Marijuana use is technically legal in Japan, although possession is punishable by jail time
With its zero-tolerance cannabis laws, deep social prejudices against the drug, and attempts to toughen consumption rules, Japan is no paradise for cannabis smokers.
Japan's CBD industry was worth an estimated $59 million in 2019, up from $3 million in 2015, according to Tokyo-based research firm Visiongraph. But despite its burgeoning interest in the plant's health benefits, the country isn't softening on illegal use, with cannabis-related arrests breaking records every year.
But you wouldn't guess it, just watch Ai Takahashi and his friends dancing, having fun and lighting up a joint to the weed anthem "Young Wild & Free" in a crowded little club from Tokyo.
"When I was a kid, I was taught in school and everywhere else that marijuana was absolutely forbidden, and that's what I believed too," said declared Takahashi.
The 33-year-old dancer then became interested in CBD, which is legal in Japan if extracted from the seeds or fully mature stems of the plant, but not other parts like the leaves. When Ms Takahashi encouraged her mother, who was suffering from depression, to try CBD, it made a big difference, she says.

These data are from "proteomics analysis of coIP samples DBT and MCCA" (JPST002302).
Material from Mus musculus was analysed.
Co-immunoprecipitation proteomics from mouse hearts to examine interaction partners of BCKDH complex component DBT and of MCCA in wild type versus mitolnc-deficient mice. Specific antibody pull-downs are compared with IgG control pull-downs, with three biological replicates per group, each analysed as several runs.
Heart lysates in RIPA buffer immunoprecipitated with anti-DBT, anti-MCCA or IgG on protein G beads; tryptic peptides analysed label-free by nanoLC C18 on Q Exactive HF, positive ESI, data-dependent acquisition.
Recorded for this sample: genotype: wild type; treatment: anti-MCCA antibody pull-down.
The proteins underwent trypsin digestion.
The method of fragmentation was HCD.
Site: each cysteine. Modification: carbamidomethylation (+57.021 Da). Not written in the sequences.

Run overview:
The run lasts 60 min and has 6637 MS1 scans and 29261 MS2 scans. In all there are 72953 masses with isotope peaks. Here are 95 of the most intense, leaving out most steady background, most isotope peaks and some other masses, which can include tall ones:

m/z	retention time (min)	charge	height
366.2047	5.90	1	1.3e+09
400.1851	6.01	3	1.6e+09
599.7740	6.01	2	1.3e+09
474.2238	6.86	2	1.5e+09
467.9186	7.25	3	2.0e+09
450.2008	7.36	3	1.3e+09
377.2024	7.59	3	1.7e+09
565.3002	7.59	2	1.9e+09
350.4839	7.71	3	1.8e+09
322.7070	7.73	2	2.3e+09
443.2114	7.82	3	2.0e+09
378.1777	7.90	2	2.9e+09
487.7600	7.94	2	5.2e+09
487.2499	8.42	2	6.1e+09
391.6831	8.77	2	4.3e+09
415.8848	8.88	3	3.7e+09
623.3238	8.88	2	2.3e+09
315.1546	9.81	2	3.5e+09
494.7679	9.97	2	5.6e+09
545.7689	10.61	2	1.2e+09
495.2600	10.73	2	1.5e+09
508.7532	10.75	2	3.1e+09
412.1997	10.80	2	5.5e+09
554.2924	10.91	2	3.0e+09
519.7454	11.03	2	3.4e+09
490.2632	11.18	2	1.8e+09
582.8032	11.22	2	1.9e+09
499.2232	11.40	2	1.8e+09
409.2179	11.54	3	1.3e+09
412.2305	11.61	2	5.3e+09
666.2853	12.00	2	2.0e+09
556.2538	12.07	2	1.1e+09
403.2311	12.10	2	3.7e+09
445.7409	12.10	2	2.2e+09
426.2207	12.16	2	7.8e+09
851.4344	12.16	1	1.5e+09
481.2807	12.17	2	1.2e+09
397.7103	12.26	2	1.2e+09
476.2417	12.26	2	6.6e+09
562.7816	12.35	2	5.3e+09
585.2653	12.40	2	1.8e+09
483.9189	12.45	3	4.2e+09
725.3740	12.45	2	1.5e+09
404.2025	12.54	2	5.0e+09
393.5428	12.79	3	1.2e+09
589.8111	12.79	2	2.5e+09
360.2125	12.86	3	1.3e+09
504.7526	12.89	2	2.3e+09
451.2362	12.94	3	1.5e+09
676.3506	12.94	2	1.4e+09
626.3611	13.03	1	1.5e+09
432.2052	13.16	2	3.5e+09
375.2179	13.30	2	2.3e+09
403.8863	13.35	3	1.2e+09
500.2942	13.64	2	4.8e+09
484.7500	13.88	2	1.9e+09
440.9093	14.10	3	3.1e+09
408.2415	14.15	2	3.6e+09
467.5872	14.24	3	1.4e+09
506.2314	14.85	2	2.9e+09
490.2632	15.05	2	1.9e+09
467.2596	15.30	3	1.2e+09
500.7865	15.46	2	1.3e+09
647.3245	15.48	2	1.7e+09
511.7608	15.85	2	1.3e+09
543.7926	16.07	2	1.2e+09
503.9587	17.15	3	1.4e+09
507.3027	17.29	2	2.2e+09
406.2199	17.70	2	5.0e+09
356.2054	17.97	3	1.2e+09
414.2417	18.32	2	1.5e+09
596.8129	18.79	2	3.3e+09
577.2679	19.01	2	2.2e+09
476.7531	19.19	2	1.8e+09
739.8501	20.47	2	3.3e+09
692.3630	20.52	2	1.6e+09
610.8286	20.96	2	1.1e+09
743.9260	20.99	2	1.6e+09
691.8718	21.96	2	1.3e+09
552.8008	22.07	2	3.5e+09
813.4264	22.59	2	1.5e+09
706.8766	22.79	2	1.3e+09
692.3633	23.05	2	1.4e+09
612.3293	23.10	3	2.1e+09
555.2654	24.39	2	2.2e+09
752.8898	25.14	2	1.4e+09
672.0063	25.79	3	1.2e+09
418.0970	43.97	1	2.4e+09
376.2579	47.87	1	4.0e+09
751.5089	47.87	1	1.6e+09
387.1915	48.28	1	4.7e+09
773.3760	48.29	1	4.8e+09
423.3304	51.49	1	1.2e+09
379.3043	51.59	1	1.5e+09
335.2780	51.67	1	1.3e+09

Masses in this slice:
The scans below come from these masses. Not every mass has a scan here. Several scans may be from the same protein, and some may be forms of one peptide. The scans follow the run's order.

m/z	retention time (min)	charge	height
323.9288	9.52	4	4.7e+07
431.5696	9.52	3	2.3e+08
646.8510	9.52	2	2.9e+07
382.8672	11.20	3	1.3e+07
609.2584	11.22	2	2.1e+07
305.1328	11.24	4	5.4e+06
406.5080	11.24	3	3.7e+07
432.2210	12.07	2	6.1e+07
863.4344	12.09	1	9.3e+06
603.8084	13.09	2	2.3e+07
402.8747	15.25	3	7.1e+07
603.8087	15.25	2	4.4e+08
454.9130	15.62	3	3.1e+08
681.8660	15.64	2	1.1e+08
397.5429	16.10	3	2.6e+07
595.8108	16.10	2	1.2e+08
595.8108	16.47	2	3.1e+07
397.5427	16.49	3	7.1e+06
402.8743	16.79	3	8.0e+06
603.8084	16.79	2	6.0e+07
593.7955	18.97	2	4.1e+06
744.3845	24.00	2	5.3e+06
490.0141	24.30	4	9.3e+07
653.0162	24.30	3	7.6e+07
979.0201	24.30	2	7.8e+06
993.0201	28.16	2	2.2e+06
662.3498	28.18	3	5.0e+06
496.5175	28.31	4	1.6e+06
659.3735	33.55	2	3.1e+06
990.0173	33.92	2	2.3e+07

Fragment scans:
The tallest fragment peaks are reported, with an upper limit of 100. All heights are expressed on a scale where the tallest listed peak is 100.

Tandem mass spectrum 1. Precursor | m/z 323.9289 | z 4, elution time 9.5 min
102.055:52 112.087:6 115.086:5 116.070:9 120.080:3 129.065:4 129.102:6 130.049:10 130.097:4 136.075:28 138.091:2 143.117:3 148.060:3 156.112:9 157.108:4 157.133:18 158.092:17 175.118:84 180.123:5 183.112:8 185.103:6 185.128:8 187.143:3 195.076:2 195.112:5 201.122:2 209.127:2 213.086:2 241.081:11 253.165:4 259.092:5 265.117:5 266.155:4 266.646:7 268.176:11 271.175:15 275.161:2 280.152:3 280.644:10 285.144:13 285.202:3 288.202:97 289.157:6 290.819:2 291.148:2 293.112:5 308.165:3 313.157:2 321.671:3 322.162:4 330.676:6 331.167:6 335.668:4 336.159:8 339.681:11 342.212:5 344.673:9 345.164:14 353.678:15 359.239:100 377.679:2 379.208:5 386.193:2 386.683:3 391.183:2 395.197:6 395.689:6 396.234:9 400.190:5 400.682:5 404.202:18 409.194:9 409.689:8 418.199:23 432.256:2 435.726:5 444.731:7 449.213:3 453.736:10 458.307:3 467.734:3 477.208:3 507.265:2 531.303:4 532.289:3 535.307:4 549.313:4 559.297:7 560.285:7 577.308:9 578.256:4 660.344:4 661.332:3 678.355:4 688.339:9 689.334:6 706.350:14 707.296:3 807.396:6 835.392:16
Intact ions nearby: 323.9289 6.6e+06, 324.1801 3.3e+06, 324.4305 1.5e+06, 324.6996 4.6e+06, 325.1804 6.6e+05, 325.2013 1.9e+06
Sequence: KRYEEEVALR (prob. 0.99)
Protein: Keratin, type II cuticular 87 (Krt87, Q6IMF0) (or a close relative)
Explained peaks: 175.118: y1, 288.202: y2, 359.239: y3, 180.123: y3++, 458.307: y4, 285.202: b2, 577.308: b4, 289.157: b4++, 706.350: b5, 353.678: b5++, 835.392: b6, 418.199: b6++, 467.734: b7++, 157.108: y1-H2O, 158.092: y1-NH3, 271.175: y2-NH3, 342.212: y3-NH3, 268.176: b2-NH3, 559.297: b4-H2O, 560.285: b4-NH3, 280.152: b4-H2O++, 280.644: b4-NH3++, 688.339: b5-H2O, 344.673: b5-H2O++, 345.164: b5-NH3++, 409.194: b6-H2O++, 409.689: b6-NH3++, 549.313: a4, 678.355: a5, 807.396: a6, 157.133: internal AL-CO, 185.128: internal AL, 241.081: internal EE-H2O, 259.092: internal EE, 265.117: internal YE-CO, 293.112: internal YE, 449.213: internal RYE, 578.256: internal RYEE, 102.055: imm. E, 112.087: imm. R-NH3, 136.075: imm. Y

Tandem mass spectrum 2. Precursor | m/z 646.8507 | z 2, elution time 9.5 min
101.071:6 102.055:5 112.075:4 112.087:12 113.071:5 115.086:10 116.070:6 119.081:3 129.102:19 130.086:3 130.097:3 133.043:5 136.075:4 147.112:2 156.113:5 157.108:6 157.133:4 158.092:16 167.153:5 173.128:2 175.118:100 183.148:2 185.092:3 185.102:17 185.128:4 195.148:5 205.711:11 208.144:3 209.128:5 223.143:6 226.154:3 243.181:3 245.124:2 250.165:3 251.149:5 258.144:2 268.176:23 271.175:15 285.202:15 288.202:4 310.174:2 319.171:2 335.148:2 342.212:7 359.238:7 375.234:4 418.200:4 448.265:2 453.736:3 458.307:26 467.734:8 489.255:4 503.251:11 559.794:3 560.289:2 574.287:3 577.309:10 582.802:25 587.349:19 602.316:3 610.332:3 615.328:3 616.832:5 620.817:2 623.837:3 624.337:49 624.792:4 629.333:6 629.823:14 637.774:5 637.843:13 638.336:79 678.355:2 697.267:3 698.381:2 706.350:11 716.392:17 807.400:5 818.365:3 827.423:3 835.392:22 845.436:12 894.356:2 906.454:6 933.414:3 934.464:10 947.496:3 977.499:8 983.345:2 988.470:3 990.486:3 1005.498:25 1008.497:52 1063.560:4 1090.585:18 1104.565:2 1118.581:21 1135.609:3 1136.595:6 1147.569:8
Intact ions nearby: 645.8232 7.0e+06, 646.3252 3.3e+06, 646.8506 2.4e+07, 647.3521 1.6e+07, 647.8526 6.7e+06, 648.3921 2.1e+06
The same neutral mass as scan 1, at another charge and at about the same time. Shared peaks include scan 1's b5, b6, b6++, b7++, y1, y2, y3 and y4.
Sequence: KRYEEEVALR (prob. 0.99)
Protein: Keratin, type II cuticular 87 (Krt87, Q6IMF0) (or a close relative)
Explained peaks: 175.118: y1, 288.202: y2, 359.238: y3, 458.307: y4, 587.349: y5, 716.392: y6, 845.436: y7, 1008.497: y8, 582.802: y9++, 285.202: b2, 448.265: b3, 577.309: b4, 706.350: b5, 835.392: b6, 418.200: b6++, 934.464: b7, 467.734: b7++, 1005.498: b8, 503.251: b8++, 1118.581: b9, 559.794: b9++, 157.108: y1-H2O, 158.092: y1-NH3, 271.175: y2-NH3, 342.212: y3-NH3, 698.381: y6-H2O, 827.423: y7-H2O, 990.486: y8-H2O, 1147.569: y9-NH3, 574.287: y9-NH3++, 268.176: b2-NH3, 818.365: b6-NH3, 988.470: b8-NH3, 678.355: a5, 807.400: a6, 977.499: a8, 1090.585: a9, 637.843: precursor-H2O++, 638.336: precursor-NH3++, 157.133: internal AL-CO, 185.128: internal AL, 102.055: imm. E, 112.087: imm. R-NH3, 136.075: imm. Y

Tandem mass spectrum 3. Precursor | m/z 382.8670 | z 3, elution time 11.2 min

"Don't smoke outside"
This curious contrast led Norihiko Hayashi, who sells products containing cannabinoids like CBD and CBN in sleek black and silver packaging, to advise discretion. Hayashi thinks Japan may one day legalize medical marijuana.
A growing number of countries, from Canada to South Africa and, more recently, Thailand, are taking a more relaxed approach to weed. Only 1,4% of people say they have tried marijuana, compared to more than 40% in France and around half in the United States.
"The internet is flooded with false information saying that cannabis is not dangerous or not addictive," Masashi Yamane, an official with the AFP, told AFP. Ministry of Health.
This means that marijuana use is technically legal in Japan, although possession carries a penalty of up to five years in prison. Japan's cannabis control law was introduced in 1948, during the post-war American occupation. So, "those draconian laws against a drug that was not really a problem remained in force", she explains to theAFP.
But the country is no exception in Asia, where harsh penalties for drug use are the norm, even though Thailand now allows users to possess and grow cannabis under complicated new guidelines that still prohibit recreational use. “Cannabis is still considered a product favored by outlaws”…